how to pepare for your portrait
With the ever-increasing use of social media within business, having a great-looking profile shot has become essential. Which is good news for me. And good news for you! You get to use your good-looks to impress potential employers, clients, and friends.
I'm sure that having your photograph taken is not among your favourite things to do, but I am pretty easy to work with and aim to make the process as painless as possible.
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Iron you clothes. Little details like a crease in your shirt may not be noticeable in 'real-life', but become noticeable in a photograph.
Wear some makeup to bring out your features, the camera tends to wash people out slightly. If you plan to use the images professionally (on your website for example), you could even have your hair and makeup professionally done before your session. I can personally recommend Justine O, or Julz from Made You Blush, but you may already know a hair and makeup artist, or you could ask friends for recommendations.
Bring a hairbrush. I generally advise women to wear their hair down or partly down. If you wear it in a ponytail it can look like you have no hair from some angles. Also, I generally advise not to try out a completely new hairstyle before your shoot.
Make sure you are looking generally 'well-groomed'. For example, ladies; pluck your eyebrows and have your roots done, gents; make sure you are freshly shaven (unless you're going for the beardy look). If we are shooting in your home, workspace, or studio, make sure it's looking 'well-groomed' too!
If you commonly wear both contacts and glasses, consider wearing contacts. This will mean that we don't have to deal with glare on your glasses. If you prefer to wear glasses, we will of course work around this. If you typically wear transition lenses, you will need to wear a different pair of glasses for the shoot.
When choosing your outfit, have a think about the image you are wanting to portray (professional? creative? casual?) and where the portrait will be used (website? Linkedin? Facebook?) It can be a good idea to bring a few different tops so we have a choice. Simple clothes tend to look more timeless. Fitted clothing tends to look better as baggy or flowing clothing can make you look bigger than you are. Mid-tones tend to photograph better, and it's best to avoid all black or all white (black and white together or with other colours is generally fine though). See below for some more detailed information on what to wear.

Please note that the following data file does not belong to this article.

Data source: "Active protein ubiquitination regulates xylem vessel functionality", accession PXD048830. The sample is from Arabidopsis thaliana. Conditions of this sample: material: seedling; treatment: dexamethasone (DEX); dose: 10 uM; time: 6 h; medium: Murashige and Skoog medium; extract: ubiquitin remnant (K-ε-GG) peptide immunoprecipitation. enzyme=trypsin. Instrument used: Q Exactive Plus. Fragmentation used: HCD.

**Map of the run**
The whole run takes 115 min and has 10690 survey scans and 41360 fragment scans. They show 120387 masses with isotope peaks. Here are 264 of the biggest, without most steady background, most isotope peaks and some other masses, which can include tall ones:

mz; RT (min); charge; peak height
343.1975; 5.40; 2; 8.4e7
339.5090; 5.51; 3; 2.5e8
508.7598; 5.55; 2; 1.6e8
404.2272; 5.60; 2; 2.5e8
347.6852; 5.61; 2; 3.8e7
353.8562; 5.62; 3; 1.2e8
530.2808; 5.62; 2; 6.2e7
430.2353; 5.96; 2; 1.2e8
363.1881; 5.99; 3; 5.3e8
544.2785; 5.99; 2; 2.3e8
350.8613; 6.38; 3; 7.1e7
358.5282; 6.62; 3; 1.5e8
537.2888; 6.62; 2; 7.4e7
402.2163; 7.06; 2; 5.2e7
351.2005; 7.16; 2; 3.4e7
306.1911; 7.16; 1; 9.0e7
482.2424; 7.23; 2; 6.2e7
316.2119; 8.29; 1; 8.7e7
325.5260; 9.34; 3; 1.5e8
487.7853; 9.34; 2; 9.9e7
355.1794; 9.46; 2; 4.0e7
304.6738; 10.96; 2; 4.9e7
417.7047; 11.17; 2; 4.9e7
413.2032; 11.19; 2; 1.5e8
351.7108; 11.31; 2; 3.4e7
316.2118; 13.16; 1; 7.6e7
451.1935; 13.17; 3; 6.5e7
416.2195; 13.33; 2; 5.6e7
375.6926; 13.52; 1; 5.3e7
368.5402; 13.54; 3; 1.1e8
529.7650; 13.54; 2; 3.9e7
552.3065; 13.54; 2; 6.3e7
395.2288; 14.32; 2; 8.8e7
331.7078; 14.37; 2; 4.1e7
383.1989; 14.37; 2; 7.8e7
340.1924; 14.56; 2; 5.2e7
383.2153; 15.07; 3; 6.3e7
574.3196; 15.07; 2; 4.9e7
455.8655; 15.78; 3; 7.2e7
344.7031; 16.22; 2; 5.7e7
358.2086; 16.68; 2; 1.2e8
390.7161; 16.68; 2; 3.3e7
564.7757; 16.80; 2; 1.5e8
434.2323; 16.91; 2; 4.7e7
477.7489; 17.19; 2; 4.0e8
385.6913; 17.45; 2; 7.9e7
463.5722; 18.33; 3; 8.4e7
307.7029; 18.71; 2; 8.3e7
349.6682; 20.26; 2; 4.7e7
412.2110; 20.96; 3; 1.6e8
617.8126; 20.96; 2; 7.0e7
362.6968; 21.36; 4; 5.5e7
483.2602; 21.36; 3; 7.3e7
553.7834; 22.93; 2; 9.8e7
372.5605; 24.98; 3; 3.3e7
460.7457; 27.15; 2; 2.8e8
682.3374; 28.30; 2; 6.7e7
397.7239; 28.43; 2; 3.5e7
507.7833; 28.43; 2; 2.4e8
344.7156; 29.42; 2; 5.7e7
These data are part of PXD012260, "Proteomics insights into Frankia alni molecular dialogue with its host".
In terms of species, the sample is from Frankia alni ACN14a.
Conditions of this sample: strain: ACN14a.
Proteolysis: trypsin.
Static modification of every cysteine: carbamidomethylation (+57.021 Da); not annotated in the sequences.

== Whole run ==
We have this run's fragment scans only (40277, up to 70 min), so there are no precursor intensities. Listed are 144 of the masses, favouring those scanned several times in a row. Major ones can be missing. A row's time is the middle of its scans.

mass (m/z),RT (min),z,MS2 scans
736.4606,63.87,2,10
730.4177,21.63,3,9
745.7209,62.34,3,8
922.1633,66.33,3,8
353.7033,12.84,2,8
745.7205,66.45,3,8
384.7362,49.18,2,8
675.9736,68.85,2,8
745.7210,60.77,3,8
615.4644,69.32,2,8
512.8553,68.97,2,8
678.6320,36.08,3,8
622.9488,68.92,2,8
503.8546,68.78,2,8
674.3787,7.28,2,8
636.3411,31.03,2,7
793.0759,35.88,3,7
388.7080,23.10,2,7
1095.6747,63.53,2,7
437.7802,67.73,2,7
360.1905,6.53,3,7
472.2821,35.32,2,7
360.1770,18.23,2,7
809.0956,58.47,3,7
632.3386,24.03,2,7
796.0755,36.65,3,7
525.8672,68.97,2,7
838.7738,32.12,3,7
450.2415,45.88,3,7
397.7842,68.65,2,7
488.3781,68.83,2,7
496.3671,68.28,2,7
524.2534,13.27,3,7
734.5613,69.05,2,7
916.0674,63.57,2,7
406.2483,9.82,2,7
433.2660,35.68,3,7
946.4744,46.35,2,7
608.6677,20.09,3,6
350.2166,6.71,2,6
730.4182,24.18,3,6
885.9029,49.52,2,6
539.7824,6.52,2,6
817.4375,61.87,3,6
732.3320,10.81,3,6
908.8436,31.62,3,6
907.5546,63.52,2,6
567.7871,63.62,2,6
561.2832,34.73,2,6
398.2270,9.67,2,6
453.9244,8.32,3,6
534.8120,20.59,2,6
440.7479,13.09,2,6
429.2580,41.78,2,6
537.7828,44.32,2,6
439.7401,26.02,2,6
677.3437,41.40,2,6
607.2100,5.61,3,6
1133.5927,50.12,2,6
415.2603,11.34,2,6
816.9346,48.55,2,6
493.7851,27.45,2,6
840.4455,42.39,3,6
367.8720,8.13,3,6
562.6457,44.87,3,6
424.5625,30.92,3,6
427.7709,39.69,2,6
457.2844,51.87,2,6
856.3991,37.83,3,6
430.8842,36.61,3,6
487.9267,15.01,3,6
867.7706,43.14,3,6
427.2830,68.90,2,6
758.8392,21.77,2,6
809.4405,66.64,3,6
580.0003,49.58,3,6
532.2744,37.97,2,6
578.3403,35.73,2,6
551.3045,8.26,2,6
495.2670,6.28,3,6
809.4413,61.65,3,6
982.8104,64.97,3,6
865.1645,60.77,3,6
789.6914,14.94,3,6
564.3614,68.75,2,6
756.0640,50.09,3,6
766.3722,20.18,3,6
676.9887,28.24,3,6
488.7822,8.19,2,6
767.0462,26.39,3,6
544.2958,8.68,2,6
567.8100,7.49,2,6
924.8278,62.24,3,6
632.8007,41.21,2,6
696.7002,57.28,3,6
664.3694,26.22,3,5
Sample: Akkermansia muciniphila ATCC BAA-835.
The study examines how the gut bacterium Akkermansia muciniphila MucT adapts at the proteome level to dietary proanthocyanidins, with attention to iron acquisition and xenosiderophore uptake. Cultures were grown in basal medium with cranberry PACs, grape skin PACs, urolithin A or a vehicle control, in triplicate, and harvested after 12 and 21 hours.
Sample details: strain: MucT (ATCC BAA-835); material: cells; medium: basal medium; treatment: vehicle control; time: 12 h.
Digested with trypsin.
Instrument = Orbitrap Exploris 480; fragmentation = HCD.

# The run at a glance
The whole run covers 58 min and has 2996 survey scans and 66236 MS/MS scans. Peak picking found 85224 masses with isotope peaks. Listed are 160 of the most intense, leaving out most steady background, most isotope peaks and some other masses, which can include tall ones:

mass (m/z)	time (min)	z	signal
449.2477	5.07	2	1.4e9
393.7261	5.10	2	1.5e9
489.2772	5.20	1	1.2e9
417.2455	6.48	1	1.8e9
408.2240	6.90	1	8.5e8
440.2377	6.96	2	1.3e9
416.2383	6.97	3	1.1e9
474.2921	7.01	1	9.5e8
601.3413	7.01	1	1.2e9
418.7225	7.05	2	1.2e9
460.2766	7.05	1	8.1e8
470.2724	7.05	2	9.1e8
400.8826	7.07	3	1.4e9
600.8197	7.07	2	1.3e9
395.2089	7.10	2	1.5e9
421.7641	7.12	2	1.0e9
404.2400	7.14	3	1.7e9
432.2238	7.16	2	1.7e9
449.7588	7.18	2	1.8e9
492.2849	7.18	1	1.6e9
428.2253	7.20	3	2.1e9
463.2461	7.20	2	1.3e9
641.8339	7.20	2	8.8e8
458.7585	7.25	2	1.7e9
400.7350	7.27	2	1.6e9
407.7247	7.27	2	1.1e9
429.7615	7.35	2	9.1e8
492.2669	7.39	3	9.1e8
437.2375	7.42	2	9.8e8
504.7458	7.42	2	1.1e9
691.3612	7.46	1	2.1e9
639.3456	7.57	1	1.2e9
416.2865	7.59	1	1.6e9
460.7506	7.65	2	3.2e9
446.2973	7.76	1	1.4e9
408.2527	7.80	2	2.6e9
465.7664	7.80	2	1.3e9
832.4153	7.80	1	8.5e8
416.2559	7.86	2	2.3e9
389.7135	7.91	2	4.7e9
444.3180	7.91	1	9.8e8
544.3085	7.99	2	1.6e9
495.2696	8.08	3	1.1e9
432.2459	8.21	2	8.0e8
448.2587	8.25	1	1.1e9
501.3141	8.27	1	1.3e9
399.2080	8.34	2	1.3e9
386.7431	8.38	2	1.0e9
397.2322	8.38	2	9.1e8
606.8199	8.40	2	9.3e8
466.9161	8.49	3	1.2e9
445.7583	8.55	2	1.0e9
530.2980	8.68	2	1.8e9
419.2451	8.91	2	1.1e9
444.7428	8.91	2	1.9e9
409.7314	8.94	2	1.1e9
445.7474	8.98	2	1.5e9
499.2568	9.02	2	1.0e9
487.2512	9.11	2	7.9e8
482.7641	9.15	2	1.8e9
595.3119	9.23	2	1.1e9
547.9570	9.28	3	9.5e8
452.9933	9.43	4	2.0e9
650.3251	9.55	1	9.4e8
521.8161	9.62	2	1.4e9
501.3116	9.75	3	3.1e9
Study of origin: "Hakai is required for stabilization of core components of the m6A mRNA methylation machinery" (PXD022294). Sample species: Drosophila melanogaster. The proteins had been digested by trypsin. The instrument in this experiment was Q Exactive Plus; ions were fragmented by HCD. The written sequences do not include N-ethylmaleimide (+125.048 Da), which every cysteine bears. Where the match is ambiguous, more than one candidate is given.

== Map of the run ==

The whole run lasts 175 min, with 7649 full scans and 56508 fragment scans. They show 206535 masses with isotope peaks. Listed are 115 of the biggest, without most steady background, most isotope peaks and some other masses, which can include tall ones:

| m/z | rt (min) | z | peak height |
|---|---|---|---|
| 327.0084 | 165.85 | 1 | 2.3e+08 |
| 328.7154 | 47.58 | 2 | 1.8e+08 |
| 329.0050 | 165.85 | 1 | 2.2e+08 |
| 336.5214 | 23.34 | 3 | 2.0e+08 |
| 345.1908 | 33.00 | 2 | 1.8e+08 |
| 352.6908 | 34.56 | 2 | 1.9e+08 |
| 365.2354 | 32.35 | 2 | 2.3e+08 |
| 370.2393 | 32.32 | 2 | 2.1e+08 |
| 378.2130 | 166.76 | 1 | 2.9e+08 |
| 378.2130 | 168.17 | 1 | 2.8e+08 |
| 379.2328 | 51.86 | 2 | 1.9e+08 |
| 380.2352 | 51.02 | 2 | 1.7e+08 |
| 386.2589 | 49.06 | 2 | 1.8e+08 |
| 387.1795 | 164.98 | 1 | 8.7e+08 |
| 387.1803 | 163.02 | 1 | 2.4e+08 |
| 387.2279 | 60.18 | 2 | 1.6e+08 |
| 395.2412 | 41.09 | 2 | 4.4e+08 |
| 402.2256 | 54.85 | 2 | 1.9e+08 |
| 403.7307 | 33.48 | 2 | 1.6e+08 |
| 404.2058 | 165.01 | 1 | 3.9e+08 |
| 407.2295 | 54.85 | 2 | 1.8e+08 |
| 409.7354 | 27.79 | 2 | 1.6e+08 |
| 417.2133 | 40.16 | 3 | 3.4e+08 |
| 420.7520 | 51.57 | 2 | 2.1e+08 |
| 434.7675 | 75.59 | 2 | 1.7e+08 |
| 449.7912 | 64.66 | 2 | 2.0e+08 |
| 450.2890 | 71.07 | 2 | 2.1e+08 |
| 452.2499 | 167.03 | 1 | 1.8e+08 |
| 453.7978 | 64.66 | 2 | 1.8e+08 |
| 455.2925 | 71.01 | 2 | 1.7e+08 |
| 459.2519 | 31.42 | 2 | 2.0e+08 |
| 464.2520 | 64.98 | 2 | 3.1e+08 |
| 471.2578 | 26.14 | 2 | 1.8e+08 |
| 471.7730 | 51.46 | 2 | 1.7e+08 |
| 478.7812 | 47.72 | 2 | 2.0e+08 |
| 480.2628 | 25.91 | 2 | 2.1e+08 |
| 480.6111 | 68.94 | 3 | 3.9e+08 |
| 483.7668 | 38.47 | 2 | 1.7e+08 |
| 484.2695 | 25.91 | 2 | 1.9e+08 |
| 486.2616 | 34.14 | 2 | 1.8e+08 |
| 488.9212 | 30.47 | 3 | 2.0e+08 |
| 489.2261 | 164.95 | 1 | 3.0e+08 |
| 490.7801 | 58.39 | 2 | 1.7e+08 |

Have a think about whether you have a side that you prefer to be photographed. If you're unsure, research has shown the left side of the face is generally perceived to be more attractive than the right side. People actually research this kind of thing, check it out here.
Have a think about whether there a part of your face or body that you generally dislike in photographs, and I will do my best to minimise this. Please don't be embarrassed to tell me, we all have these insecurities! For me it's my double chin and teeth that are too big for my face. If you're interested in learning how to minimise a double chin in photographs, have a look at this video by renowned headshot photographer Peter Hurley. It changed my life.
What to wear
Figuring out what to wear to a session is often the thing that causes the most angst among my clients, but it's easy to get it right. To help you along, I've listed my top dos and don'ts.
Don't wear clothes with brand names, logos, wording, pictures, cartoons or graphics (excepting, of course, businesses that have a uniform and/or clothing with your businesses branding) . When we see writing or graphics in an image, our eye goes start to that. Not only will these kinds of things date your images really fast, they are really distracting, taking attention away from the most important thing in the image (you!)
Do wear simple, timeless, mid-toned clothes. Clean and simple should be your watch words.
Do wear simple patterns (if wearing patterns). Simple patterns like thin stripes, small polka dots, and delicate floral patterns can look great if they fit in with the colour scheme of your brand.
Do wear clothes that make you feel good about your body. Use clothing to accentuate your favourite features and 'hide' the parts of your body you dislike. For example, wear sleeves if you don't like your arms.
Do try out your outfit before the shoot, particularly if it's a new outfit. You don't want to get to the shoot and realise that your new top is itchy, or your new pants don't fit right and you have to keep tugging at them. It's really important to feel comfortable in what you're wearing, or your discomfort will show through in the photographs.
Don't wear clothing that is too baggy or ill-fitting. Clothing that is obviously baggy will generally make people look much larger than they are.
Do check your outfit in the mirror head to toe before you leave, or have your partner/a friend do this for you. Things to think about: Does this need an iron? Are there any distracting stains? Can I see my underwear through my top? This is important! I can't tell you how many times people have turned up wearing a top that is slightly see-through and shows underwear, or shows up sweat stains obviously, and they are always disappointed that they didn't check this when they get their images back.
Don't stress too much about what to wear! It's a good idea to plan out what you are going to wear, but please don't stress about it, or go out and spend a lot of money on new clothes (unless you want to of course). Remember that the best thing you can wear is a smile, and that these tips are just suggestions, not unbreakable rules.